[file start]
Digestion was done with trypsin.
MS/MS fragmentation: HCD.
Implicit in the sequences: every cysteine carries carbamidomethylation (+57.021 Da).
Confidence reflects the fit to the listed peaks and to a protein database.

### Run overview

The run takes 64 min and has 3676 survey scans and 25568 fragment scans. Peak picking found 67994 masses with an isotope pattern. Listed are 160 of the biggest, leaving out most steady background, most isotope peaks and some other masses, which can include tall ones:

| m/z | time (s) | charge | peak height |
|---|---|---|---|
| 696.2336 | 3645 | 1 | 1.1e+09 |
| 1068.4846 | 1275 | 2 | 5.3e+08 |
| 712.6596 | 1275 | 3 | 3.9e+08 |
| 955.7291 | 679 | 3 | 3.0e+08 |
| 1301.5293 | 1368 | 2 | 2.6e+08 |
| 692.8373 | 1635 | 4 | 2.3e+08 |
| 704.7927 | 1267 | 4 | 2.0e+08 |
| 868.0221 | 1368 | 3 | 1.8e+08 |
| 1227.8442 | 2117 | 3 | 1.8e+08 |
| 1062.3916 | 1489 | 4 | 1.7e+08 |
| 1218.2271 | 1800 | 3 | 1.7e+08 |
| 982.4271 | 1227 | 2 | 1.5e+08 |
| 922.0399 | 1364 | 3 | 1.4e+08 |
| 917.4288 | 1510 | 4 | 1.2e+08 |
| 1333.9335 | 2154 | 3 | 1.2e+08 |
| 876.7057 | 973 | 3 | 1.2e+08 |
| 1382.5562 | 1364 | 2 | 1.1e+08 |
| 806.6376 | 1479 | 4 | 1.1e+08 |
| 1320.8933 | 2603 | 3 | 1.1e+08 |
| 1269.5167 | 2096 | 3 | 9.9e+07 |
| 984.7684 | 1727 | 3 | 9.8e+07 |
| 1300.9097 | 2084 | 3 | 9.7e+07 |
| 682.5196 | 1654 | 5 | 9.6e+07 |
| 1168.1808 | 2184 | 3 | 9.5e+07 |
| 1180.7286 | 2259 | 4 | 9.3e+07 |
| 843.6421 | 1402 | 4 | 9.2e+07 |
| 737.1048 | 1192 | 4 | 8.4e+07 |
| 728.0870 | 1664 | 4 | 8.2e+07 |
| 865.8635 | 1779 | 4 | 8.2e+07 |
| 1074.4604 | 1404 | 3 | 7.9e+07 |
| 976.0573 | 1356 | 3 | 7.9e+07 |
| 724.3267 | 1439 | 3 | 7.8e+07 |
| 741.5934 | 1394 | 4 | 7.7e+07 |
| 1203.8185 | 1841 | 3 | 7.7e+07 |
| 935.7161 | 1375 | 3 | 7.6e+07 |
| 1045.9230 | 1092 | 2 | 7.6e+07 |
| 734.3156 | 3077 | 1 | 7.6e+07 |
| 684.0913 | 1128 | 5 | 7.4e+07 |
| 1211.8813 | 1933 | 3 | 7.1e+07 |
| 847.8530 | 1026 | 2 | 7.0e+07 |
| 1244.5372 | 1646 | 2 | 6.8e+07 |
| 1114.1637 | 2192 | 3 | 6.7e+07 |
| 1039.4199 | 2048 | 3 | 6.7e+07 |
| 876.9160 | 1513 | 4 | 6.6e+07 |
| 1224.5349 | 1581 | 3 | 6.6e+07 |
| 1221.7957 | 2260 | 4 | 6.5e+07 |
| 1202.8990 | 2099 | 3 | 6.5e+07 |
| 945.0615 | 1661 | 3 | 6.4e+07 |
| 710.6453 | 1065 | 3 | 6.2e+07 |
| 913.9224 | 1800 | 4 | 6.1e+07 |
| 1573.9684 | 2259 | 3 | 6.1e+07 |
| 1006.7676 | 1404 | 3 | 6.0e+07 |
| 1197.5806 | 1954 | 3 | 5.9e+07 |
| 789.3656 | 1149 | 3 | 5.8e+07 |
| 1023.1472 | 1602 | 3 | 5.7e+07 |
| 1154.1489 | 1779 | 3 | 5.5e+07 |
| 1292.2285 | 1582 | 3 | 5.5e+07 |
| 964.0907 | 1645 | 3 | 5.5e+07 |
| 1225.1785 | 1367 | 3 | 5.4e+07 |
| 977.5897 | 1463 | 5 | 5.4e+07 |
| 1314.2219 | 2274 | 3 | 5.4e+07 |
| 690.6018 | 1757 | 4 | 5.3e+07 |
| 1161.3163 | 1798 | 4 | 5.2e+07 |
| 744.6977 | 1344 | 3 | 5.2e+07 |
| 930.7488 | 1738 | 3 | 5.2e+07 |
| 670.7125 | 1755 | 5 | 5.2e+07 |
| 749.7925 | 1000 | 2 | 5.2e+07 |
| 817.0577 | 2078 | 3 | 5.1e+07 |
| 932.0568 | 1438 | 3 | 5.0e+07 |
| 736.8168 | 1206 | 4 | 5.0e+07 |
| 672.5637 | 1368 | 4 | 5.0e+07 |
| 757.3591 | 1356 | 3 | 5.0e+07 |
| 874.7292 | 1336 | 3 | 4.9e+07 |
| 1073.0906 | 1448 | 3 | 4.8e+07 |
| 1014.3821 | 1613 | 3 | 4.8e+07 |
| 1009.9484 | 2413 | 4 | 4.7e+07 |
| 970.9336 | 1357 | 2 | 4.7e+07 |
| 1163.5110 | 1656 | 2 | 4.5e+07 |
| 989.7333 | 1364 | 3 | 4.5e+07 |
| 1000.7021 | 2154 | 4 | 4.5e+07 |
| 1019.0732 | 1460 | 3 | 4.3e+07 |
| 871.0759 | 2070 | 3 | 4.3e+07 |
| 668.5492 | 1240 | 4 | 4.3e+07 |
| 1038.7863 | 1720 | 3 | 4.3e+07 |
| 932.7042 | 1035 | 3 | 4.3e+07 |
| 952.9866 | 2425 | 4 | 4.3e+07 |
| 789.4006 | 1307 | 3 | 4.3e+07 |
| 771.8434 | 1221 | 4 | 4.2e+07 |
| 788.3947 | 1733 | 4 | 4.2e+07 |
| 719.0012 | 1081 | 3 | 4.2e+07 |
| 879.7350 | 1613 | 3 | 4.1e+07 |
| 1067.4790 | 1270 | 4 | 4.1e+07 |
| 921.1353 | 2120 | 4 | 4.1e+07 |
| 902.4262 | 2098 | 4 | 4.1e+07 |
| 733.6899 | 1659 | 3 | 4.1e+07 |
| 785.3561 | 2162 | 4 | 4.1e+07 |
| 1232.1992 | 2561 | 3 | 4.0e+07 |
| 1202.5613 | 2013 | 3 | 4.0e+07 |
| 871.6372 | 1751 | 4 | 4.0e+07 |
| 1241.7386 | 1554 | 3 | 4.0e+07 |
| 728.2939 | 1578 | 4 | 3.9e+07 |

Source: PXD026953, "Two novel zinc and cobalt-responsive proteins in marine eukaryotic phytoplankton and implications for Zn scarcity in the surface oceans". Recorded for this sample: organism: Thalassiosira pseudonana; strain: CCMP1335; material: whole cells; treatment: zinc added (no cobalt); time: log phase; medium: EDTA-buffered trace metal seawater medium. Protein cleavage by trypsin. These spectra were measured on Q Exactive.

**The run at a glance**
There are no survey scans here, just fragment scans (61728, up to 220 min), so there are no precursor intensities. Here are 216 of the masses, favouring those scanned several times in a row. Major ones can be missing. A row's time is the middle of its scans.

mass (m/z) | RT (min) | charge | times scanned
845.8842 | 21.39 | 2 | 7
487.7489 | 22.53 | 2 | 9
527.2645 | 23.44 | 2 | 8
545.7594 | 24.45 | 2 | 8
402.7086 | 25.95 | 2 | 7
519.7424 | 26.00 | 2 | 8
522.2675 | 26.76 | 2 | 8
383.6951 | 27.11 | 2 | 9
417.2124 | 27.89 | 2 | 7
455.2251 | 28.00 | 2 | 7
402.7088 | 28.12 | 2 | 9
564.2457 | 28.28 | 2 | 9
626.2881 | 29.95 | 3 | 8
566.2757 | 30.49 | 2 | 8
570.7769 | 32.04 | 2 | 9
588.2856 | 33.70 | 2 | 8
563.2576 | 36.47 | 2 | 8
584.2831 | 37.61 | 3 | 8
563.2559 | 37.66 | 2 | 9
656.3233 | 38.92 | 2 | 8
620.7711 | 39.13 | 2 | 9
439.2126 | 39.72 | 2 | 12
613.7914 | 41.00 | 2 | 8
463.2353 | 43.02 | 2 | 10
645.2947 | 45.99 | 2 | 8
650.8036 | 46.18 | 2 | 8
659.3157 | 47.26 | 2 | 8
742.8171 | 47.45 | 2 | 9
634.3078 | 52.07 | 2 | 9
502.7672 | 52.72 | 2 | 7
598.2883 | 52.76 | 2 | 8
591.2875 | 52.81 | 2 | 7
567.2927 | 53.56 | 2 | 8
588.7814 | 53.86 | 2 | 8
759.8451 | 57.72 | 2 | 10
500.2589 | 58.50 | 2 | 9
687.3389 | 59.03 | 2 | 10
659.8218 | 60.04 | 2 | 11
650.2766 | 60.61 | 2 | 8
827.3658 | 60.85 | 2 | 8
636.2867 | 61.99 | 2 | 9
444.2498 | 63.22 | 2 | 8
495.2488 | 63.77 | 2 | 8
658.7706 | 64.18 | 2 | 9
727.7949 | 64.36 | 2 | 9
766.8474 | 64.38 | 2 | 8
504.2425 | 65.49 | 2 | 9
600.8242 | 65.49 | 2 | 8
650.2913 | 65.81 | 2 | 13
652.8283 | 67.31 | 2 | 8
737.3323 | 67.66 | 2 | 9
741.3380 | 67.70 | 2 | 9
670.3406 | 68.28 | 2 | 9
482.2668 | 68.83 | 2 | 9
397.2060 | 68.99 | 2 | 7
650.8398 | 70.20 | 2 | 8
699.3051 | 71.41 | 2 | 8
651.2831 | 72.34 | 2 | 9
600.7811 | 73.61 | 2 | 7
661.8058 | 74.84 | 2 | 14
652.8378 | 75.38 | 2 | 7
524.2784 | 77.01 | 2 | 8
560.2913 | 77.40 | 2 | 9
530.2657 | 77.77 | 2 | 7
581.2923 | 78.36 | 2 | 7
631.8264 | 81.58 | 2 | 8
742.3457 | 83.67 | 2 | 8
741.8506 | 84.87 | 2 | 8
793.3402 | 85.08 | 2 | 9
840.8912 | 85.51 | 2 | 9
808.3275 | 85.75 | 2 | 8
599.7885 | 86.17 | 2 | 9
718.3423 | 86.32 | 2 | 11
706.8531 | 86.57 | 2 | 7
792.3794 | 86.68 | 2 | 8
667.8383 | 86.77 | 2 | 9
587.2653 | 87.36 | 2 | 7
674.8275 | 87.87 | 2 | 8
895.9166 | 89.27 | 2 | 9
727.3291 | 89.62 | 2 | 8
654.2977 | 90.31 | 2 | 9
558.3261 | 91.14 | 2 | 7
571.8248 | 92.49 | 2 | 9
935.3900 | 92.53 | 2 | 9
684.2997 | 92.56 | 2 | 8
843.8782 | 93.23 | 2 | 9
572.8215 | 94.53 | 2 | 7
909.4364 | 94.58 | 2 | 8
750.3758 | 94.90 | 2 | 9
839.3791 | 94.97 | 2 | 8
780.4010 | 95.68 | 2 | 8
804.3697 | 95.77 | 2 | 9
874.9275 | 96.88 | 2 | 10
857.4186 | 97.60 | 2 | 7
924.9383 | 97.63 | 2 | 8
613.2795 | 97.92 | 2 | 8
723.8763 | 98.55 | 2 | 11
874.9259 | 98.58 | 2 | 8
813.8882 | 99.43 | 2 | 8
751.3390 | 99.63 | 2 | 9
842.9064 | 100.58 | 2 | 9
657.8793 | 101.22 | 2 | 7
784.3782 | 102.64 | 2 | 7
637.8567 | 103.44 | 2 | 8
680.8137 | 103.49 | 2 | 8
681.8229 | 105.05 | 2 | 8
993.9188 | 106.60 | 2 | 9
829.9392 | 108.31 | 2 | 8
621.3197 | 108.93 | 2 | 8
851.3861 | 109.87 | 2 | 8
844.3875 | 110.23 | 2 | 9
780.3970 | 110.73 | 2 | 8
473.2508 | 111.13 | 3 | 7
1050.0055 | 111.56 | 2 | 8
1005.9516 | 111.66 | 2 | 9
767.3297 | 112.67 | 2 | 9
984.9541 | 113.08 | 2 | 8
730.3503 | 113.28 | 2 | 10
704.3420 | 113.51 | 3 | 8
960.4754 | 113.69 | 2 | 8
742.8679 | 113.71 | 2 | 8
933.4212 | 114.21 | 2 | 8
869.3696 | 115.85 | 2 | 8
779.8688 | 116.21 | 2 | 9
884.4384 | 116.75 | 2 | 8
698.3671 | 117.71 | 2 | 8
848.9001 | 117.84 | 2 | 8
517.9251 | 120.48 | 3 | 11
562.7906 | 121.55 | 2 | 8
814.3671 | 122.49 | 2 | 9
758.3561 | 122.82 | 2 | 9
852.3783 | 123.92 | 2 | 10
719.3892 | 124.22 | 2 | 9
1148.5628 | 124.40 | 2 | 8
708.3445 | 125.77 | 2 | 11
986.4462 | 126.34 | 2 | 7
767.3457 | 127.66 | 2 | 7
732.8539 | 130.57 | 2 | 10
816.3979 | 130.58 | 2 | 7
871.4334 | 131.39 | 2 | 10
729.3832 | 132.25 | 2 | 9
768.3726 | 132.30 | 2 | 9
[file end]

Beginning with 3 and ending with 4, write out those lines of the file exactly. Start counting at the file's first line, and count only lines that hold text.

Implicit in the sequences: every cysteine carries carbamidomethylation (+57.021 Da).
Confidence reflects the fit to the listed peaks and to a protein database.